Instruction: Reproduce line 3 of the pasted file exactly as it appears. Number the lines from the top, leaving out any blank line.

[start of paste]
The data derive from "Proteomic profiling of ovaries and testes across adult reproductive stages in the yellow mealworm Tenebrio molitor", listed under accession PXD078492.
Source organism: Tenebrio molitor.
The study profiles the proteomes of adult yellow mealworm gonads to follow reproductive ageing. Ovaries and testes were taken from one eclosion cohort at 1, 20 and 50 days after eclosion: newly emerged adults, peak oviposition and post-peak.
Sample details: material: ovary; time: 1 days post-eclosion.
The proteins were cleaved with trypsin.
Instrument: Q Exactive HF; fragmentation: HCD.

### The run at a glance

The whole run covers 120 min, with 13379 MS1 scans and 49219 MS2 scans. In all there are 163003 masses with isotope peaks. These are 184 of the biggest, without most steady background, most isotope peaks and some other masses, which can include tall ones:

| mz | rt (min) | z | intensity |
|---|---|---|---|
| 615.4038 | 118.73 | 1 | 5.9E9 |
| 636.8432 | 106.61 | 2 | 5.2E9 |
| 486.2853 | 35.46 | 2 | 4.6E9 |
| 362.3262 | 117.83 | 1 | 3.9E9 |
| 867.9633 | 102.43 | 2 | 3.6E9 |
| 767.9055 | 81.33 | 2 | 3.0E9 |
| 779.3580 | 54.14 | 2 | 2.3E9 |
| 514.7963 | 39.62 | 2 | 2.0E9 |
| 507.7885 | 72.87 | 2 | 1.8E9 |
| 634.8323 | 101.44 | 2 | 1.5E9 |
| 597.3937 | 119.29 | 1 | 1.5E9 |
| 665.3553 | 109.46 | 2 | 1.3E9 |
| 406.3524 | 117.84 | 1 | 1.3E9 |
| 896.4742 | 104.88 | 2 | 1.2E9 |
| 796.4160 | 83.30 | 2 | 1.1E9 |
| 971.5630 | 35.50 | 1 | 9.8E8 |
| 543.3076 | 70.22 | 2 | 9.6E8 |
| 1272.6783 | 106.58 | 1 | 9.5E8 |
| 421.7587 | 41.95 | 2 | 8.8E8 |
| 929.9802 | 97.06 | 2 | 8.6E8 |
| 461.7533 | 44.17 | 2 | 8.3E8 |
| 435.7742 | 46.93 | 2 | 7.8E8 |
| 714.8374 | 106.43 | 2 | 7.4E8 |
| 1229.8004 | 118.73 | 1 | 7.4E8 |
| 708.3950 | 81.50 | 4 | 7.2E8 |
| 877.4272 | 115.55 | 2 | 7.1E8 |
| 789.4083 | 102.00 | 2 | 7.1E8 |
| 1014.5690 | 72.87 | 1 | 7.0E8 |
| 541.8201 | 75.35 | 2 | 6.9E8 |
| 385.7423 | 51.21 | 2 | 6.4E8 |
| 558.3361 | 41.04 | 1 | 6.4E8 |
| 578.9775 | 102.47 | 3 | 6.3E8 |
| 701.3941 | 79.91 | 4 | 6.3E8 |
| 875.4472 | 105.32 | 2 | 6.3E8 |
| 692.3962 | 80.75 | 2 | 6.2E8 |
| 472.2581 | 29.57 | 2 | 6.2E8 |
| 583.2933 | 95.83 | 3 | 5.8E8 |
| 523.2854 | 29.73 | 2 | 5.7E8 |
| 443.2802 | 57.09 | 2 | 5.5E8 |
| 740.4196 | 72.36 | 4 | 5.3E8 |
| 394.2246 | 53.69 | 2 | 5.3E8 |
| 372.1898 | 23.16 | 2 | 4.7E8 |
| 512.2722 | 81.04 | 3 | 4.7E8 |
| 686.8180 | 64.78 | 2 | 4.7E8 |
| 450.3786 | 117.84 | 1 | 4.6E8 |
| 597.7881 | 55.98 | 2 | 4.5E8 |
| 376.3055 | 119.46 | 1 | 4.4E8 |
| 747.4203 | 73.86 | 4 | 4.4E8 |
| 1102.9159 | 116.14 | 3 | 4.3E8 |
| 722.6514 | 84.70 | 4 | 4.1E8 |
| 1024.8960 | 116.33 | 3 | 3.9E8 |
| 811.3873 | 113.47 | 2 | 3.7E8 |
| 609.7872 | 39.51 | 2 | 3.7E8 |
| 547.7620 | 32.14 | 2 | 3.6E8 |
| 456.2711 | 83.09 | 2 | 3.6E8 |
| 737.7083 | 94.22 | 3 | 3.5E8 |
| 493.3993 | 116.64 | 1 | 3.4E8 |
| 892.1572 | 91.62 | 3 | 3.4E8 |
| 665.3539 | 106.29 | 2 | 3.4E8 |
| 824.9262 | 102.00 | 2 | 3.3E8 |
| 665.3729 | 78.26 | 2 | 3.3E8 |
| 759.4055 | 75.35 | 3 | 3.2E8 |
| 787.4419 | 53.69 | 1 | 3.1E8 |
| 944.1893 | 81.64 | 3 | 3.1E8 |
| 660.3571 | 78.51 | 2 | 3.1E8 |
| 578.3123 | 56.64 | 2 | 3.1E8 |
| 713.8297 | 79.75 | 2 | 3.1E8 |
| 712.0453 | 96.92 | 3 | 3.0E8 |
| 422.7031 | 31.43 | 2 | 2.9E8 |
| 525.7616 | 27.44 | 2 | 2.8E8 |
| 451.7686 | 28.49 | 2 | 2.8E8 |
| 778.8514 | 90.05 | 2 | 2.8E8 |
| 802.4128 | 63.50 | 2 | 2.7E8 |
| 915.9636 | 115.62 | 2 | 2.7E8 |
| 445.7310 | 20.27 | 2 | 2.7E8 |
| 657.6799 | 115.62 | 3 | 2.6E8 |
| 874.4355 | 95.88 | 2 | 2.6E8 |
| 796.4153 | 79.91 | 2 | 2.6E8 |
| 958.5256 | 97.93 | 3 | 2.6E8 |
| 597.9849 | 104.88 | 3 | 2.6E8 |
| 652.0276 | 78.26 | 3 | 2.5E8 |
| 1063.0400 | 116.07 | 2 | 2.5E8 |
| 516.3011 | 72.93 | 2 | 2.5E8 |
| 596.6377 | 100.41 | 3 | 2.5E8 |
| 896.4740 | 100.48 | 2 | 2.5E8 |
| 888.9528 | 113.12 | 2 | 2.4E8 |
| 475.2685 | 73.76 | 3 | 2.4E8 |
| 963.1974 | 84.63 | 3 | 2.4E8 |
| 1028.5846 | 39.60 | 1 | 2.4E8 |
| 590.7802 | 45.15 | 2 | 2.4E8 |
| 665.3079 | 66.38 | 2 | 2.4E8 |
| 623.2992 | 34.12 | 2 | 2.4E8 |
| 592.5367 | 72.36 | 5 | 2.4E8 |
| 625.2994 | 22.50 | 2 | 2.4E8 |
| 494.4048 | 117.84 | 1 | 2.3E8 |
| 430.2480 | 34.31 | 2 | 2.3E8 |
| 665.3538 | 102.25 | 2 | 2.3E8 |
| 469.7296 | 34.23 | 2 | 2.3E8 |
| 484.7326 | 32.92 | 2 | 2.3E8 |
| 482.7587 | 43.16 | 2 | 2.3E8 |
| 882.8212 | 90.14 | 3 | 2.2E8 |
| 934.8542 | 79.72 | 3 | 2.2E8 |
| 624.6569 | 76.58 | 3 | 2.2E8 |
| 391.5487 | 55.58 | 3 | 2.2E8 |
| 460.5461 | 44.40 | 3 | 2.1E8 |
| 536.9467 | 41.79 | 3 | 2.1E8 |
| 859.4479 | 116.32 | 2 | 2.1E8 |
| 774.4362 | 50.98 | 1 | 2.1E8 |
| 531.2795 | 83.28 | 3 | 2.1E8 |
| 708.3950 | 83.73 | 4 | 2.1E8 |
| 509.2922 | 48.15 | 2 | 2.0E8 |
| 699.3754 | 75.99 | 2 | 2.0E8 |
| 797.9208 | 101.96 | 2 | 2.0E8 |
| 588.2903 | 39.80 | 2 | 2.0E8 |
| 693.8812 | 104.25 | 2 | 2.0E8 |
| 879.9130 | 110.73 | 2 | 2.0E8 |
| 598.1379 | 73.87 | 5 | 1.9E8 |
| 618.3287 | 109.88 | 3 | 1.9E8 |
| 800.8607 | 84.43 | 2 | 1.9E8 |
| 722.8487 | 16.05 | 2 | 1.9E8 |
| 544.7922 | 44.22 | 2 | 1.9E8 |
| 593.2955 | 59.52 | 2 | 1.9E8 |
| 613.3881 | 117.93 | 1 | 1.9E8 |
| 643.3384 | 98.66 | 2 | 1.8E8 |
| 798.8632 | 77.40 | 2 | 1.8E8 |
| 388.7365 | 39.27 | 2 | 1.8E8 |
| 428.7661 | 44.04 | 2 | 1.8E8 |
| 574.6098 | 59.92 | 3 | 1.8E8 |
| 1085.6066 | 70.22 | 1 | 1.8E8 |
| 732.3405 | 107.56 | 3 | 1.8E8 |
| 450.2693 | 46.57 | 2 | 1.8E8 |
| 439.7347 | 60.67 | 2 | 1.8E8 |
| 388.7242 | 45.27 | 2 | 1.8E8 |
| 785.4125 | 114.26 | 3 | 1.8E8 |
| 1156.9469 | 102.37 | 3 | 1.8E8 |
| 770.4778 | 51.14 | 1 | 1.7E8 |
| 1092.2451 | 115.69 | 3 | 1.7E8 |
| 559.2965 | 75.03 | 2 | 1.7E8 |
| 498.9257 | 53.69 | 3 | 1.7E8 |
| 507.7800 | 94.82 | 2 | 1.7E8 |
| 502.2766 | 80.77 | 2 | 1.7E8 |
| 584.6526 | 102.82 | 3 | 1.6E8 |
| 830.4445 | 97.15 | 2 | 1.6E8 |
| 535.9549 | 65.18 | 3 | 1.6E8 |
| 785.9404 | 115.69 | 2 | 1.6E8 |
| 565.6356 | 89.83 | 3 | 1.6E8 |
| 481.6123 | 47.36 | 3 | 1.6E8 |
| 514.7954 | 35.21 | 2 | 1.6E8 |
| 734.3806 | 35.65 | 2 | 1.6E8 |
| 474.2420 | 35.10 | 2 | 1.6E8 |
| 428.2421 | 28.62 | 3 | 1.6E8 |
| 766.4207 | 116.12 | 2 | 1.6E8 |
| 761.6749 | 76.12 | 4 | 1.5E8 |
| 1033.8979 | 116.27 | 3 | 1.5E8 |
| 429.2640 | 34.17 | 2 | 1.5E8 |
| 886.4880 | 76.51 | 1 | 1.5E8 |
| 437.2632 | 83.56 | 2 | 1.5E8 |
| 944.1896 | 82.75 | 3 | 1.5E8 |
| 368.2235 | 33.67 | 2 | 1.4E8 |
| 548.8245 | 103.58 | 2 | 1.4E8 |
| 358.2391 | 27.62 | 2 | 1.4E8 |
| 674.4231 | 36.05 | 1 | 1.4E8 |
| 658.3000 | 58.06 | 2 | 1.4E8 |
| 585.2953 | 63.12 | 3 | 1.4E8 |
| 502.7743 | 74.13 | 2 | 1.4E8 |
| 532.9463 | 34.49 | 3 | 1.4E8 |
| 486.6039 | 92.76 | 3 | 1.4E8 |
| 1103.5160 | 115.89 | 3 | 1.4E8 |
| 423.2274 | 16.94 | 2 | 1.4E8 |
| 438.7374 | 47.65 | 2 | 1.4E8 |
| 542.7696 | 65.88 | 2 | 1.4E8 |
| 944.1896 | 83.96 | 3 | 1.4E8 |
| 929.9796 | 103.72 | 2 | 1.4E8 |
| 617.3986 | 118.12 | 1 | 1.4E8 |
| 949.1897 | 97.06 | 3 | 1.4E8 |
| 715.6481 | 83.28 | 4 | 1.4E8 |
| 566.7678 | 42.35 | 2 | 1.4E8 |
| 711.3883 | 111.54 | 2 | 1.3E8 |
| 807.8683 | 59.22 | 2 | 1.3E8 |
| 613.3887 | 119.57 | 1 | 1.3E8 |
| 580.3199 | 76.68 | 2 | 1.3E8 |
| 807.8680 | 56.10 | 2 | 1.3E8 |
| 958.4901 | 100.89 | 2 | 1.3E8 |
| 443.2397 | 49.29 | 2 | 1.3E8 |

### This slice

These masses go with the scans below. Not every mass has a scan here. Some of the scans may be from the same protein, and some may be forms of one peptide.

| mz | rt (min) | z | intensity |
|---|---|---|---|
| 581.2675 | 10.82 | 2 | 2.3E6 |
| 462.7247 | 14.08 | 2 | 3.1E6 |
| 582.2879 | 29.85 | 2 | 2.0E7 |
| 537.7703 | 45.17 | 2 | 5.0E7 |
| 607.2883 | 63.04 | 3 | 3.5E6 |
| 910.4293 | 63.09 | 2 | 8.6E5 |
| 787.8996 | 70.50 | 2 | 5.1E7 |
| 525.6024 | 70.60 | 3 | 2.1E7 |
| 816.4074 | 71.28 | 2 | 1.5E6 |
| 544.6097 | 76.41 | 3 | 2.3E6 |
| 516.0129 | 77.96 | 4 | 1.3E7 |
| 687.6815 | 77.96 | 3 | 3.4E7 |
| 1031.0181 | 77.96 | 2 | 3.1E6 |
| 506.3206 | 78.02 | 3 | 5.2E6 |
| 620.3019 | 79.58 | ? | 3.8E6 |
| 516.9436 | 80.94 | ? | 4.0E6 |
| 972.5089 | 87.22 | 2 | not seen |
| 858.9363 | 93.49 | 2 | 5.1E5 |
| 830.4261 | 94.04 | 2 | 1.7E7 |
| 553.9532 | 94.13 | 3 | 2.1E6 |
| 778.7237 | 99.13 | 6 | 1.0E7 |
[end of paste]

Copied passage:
The study profiles the proteomes of adult yellow mealworm gonads to follow reproductive ageing. Ovaries and testes were taken from one eclosion cohort at 1, 20 and 50 days after eclosion: newly emerged adults, peak oviposition and post-peak.